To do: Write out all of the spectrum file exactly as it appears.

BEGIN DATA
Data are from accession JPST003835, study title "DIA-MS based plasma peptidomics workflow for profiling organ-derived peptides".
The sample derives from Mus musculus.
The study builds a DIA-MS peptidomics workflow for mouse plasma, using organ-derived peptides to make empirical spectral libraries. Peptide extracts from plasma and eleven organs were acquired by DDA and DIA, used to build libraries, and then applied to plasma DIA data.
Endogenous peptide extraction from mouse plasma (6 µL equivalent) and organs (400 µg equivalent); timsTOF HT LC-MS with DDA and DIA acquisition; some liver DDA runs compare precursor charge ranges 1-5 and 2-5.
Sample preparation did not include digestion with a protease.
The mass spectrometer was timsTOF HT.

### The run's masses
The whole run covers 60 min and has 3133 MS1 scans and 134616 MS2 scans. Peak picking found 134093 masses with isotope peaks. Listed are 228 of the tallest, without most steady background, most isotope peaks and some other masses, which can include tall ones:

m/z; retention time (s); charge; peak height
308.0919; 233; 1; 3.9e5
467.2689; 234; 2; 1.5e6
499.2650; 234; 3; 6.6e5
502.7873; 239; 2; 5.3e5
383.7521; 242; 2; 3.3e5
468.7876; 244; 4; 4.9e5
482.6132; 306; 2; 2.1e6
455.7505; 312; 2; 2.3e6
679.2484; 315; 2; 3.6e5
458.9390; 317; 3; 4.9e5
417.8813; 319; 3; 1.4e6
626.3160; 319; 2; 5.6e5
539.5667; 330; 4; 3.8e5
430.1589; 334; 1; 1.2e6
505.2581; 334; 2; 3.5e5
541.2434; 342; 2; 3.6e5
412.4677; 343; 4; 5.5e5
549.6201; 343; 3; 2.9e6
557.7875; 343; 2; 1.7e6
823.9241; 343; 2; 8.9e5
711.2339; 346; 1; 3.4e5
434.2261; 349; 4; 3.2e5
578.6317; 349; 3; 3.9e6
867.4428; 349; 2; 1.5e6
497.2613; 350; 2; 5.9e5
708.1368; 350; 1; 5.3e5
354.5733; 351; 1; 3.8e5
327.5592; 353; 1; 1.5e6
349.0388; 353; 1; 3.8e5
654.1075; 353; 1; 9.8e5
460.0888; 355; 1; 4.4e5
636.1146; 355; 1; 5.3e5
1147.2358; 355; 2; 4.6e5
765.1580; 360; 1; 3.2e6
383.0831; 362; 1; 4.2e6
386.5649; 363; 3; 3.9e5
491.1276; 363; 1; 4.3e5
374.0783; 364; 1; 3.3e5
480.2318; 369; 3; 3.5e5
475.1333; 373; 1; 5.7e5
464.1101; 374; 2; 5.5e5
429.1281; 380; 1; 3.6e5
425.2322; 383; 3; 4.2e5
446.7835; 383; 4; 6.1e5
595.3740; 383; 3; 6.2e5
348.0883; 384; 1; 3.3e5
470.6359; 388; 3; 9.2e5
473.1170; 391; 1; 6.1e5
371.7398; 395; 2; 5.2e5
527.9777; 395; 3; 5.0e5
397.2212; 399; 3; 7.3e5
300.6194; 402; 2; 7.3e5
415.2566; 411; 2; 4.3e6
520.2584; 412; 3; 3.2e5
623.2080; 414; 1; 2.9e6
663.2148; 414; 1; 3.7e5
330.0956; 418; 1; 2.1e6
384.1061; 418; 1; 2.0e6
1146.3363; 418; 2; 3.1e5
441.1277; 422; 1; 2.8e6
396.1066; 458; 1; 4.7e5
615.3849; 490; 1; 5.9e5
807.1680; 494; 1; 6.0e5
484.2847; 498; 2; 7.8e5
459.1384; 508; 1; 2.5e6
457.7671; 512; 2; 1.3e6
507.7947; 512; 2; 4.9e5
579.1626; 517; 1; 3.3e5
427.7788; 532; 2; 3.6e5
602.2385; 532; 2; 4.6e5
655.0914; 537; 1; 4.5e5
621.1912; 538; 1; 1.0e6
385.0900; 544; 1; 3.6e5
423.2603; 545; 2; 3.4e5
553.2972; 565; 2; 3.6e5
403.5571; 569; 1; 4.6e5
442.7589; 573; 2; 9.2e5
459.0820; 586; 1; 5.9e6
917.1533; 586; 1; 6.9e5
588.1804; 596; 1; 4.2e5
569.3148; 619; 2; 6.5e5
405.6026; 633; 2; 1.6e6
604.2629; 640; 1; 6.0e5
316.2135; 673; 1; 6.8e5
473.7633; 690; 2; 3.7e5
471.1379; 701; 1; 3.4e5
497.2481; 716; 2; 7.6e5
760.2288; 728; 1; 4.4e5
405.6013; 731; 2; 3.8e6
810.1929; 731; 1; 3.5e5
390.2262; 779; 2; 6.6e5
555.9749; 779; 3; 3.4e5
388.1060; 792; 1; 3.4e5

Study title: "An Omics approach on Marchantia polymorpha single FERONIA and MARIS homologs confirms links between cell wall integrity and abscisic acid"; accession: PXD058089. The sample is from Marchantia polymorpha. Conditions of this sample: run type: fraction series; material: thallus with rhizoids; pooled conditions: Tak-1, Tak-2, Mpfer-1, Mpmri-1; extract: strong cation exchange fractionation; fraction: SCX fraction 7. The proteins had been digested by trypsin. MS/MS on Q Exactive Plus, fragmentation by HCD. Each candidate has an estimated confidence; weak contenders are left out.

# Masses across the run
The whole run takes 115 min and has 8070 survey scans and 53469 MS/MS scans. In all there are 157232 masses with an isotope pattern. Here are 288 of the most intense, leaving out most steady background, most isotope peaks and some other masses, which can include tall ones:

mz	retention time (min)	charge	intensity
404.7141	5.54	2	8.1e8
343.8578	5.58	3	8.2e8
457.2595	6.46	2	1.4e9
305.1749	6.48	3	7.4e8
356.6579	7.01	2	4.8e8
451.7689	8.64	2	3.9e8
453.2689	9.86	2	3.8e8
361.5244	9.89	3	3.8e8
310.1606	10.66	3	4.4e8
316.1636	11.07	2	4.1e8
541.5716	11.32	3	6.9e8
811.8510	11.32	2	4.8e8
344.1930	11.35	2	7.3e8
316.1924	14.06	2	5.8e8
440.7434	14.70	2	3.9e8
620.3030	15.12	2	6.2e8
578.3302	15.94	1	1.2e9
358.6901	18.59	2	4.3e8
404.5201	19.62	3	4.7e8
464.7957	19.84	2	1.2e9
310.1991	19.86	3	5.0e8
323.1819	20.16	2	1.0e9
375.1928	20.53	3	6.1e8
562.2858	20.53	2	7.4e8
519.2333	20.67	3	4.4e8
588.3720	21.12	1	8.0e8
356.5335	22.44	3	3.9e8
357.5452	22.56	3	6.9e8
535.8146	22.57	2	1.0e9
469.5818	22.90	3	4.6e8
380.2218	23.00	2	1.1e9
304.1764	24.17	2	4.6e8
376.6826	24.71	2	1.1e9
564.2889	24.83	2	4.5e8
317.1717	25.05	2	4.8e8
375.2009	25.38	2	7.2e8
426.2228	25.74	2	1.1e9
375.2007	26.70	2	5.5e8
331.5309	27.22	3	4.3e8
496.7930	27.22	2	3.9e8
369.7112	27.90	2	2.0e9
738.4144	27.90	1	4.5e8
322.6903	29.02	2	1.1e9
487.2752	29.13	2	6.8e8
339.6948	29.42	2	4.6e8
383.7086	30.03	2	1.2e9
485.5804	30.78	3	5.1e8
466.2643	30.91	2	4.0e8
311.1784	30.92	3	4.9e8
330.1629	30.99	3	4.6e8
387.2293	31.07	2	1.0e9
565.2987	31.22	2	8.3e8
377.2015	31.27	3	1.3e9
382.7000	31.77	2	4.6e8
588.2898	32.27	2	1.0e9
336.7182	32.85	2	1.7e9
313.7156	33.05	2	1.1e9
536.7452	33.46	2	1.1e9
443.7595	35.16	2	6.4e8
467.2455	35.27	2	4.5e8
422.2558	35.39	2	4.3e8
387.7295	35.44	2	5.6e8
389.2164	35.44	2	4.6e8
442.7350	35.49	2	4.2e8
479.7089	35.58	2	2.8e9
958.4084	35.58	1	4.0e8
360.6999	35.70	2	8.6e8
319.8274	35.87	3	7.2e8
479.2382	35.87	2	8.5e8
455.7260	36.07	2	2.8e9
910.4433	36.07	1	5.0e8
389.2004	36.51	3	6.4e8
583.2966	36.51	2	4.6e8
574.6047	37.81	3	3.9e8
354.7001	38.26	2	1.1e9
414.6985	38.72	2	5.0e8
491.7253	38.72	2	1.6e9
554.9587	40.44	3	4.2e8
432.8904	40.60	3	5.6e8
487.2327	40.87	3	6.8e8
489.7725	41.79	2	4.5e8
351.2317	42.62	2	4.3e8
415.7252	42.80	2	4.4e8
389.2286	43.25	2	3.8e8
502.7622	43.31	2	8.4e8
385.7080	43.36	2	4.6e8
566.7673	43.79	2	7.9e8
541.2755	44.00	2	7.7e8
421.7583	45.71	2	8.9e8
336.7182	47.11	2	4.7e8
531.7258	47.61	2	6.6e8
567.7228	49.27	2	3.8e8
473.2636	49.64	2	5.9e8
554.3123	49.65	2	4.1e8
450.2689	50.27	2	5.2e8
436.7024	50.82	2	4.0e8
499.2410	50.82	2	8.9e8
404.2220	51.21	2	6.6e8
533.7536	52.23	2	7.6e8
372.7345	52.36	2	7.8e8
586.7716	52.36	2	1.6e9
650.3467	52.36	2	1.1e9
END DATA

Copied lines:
Data are from accession JPST003835, study title "DIA-MS based plasma peptidomics workflow for profiling organ-derived peptides".
The sample derives from Mus musculus.
The study builds a DIA-MS peptidomics workflow for mouse plasma, using organ-derived peptides to make empirical spectral libraries. Peptide extracts from plasma and eleven organs were acquired by DDA and DIA, used to build libraries, and then applied to plasma DIA data.
Endogenous peptide extraction from mouse plasma (6 µL equivalent) and organs (400 µg equivalent); timsTOF HT LC-MS with DDA and DIA acquisition; some liver DDA runs compare precursor charge ranges 1-5 and 2-5.
Sample preparation did not include digestion with a protease.
The mass spectrometer was timsTOF HT.

### The run's masses
The whole run covers 60 min and has 3133 MS1 scans and 134616 MS2 scans. Peak picking found 134093 masses with isotope peaks. Listed are 228 of the tallest, without most steady background, most isotope peaks and some other masses, which can include tall ones:

m/z; retention time (s); charge; peak height
308.0919; 233; 1; 3.9e5
467.2689; 234; 2; 1.5e6
499.2650; 234; 3; 6.6e5
502.7873; 239; 2; 5.3e5
383.7521; 242; 2; 3.3e5
468.7876; 244; 4; 4.9e5
482.6132; 306; 2; 2.1e6
455.7505; 312; 2; 2.3e6
679.2484; 315; 2; 3.6e5
458.9390; 317; 3; 4.9e5
417.8813; 319; 3; 1.4e6
626.3160; 319; 2; 5.6e5
539.5667; 330; 4; 3.8e5
430.1589; 334; 1; 1.2e6
505.2581; 334; 2; 3.5e5
541.2434; 342; 2; 3.6e5
412.4677; 343; 4; 5.5e5
549.6201; 343; 3; 2.9e6
557.7875; 343; 2; 1.7e6
823.9241; 343; 2; 8.9e5
711.2339; 346; 1; 3.4e5
434.2261; 349; 4; 3.2e5
578.6317; 349; 3; 3.9e6
867.4428; 349; 2; 1.5e6
497.2613; 350; 2; 5.9e5
708.1368; 350; 1; 5.3e5
354.5733; 351; 1; 3.8e5
327.5592; 353; 1; 1.5e6
349.0388; 353; 1; 3.8e5
654.1075; 353; 1; 9.8e5
460.0888; 355; 1; 4.4e5
636.1146; 355; 1; 5.3e5
1147.2358; 355; 2; 4.6e5
765.1580; 360; 1; 3.2e6
383.0831; 362; 1; 4.2e6
386.5649; 363; 3; 3.9e5
491.1276; 363; 1; 4.3e5
374.0783; 364; 1; 3.3e5
480.2318; 369; 3; 3.5e5
475.1333; 373; 1; 5.7e5
464.1101; 374; 2; 5.5e5
429.1281; 380; 1; 3.6e5
425.2322; 383; 3; 4.2e5
446.7835; 383; 4; 6.1e5
595.3740; 383; 3; 6.2e5
348.0883; 384; 1; 3.3e5
470.6359; 388; 3; 9.2e5
473.1170; 391; 1; 6.1e5
371.7398; 395; 2; 5.2e5
527.9777; 395; 3; 5.0e5
397.2212; 399; 3; 7.3e5
300.6194; 402; 2; 7.3e5
415.2566; 411; 2; 4.3e6
520.2584; 412; 3; 3.2e5
623.2080; 414; 1; 2.9e6
663.2148; 414; 1; 3.7e5
330.0956; 418; 1; 2.1e6
384.1061; 418; 1; 2.0e6
1146.3363; 418; 2; 3.1e5
441.1277; 422; 1; 2.8e6
396.1066; 458; 1; 4.7e5
615.3849; 490; 1; 5.9e5
807.1680; 494; 1; 6.0e5
484.2847; 498; 2; 7.8e5
459.1384; 508; 1; 2.5e6
457.7671; 512; 2; 1.3e6
507.7947; 512; 2; 4.9e5
579.1626; 517; 1; 3.3e5
427.7788; 532; 2; 3.6e5
602.2385; 532; 2; 4.6e5
655.0914; 537; 1; 4.5e5
621.1912; 538; 1; 1.0e6
385.0900; 544; 1; 3.6e5
423.2603; 545; 2; 3.4e5
553.2972; 565; 2; 3.6e5
403.5571; 569; 1; 4.6e5
442.7589; 573; 2; 9.2e5
459.0820; 586; 1; 5.9e6
917.1533; 586; 1; 6.9e5
588.1804; 596; 1; 4.2e5
569.3148; 619; 2; 6.5e5
405.6026; 633; 2; 1.6e6
604.2629; 640; 1; 6.0e5
316.2135; 673; 1; 6.8e5
473.7633; 690; 2; 3.7e5
471.1379; 701; 1; 3.4e5
497.2481; 716; 2; 7.6e5
760.2288; 728; 1; 4.4e5
405.6013; 731; 2; 3.8e6
810.1929; 731; 1; 3.5e5
390.2262; 779; 2; 6.6e5
555.9749; 779; 3; 3.4e5
388.1060; 792; 1; 3.4e5

Study title: "An Omics approach on Marchantia polymorpha single FERONIA and MARIS homologs confirms links between cell wall integrity and abscisic acid"; accession: PXD058089. The sample is from Marchantia polymorpha. Conditions of this sample: run type: fraction series; material: thallus with rhizoids; pooled conditions: Tak-1, Tak-2, Mpfer-1, Mpmri-1; extract: strong cation exchange fractionation; fraction: SCX fraction 7. The proteins had been digested by trypsin. MS/MS on Q Exactive Plus, fragmentation by HCD. Each candidate has an estimated confidence; weak contenders are left out.

# Masses across the run
The whole run takes 115 min and has 8070 survey scans and 53469 MS/MS scans. In all there are 157232 masses with an isotope pattern. Here are 288 of the most intense, leaving out most steady background, most isotope peaks and some other masses, which can include tall ones:

mz	retention time (min)	charge	intensity
404.7141	5.54	2	8.1e8
343.8578	5.58	3	8.2e8
457.2595	6.46	2	1.4e9
305.1749	6.48	3	7.4e8
356.6579	7.01	2	4.8e8
451.7689	8.64	2	3.9e8
453.2689	9.86	2	3.8e8
361.5244	9.89	3	3.8e8
310.1606	10.66	3	4.4e8
316.1636	11.07	2	4.1e8
541.5716	11.32	3	6.9e8
811.8510	11.32	2	4.8e8
344.1930	11.35	2	7.3e8
316.1924	14.06	2	5.8e8
440.7434	14.70	2	3.9e8
620.3030	15.12	2	6.2e8
578.3302	15.94	1	1.2e9
358.6901	18.59	2	4.3e8
404.5201	19.62	3	4.7e8
464.7957	19.84	2	1.2e9
310.1991	19.86	3	5.0e8
323.1819	20.16	2	1.0e9
375.1928	20.53	3	6.1e8
562.2858	20.53	2	7.4e8
519.2333	20.67	3	4.4e8
588.3720	21.12	1	8.0e8
356.5335	22.44	3	3.9e8
357.5452	22.56	3	6.9e8
535.8146	22.57	2	1.0e9
469.5818	22.90	3	4.6e8
380.2218	23.00	2	1.1e9
304.1764	24.17	2	4.6e8
376.6826	24.71	2	1.1e9
564.2889	24.83	2	4.5e8
317.1717	25.05	2	4.8e8
375.2009	25.38	2	7.2e8
426.2228	25.74	2	1.1e9
375.2007	26.70	2	5.5e8
331.5309	27.22	3	4.3e8
496.7930	27.22	2	3.9e8
369.7112	27.90	2	2.0e9
738.4144	27.90	1	4.5e8
322.6903	29.02	2	1.1e9
487.2752	29.13	2	6.8e8
339.6948	29.42	2	4.6e8
383.7086	30.03	2	1.2e9
485.5804	30.78	3	5.1e8
466.2643	30.91	2	4.0e8
311.1784	30.92	3	4.9e8
330.1629	30.99	3	4.6e8
387.2293	31.07	2	1.0e9
565.2987	31.22	2	8.3e8
377.2015	31.27	3	1.3e9
382.7000	31.77	2	4.6e8
588.2898	32.27	2	1.0e9
336.7182	32.85	2	1.7e9
313.7156	33.05	2	1.1e9
536.7452	33.46	2	1.1e9
443.7595	35.16	2	6.4e8
467.2455	35.27	2	4.5e8
422.2558	35.39	2	4.3e8
387.7295	35.44	2	5.6e8
389.2164	35.44	2	4.6e8
442.7350	35.49	2	4.2e8
479.7089	35.58	2	2.8e9
958.4084	35.58	1	4.0e8
360.6999	35.70	2	8.6e8
319.8274	35.87	3	7.2e8
479.2382	35.87	2	8.5e8
455.7260	36.07	2	2.8e9
910.4433	36.07	1	5.0e8
389.2004	36.51	3	6.4e8
583.2966	36.51	2	4.6e8
574.6047	37.81	3	3.9e8
354.7001	38.26	2	1.1e9
414.6985	38.72	2	5.0e8
491.7253	38.72	2	1.6e9
554.9587	40.44	3	4.2e8
432.8904	40.60	3	5.6e8
487.2327	40.87	3	6.8e8
489.7725	41.79	2	4.5e8
351.2317	42.62	2	4.3e8
415.7252	42.80	2	4.4e8
389.2286	43.25	2	3.8e8
502.7622	43.31	2	8.4e8
385.7080	43.36	2	4.6e8
566.7673	43.79	2	7.9e8
541.2755	44.00	2	7.7e8
421.7583	45.71	2	8.9e8
336.7182	47.11	2	4.7e8
531.7258	47.61	2	6.6e8
567.7228	49.27	2	3.8e8
473.2636	49.64	2	5.9e8
554.3123	49.65	2	4.1e8
450.2689	50.27	2	5.2e8
436.7024	50.82	2	4.0e8
499.2410	50.82	2	8.9e8
404.2220	51.21	2	6.6e8
533.7536	52.23	2	7.6e8
372.7345	52.36	2	7.8e8
586.7716	52.36	2	1.6e9
650.3467	52.36	2	1.1e9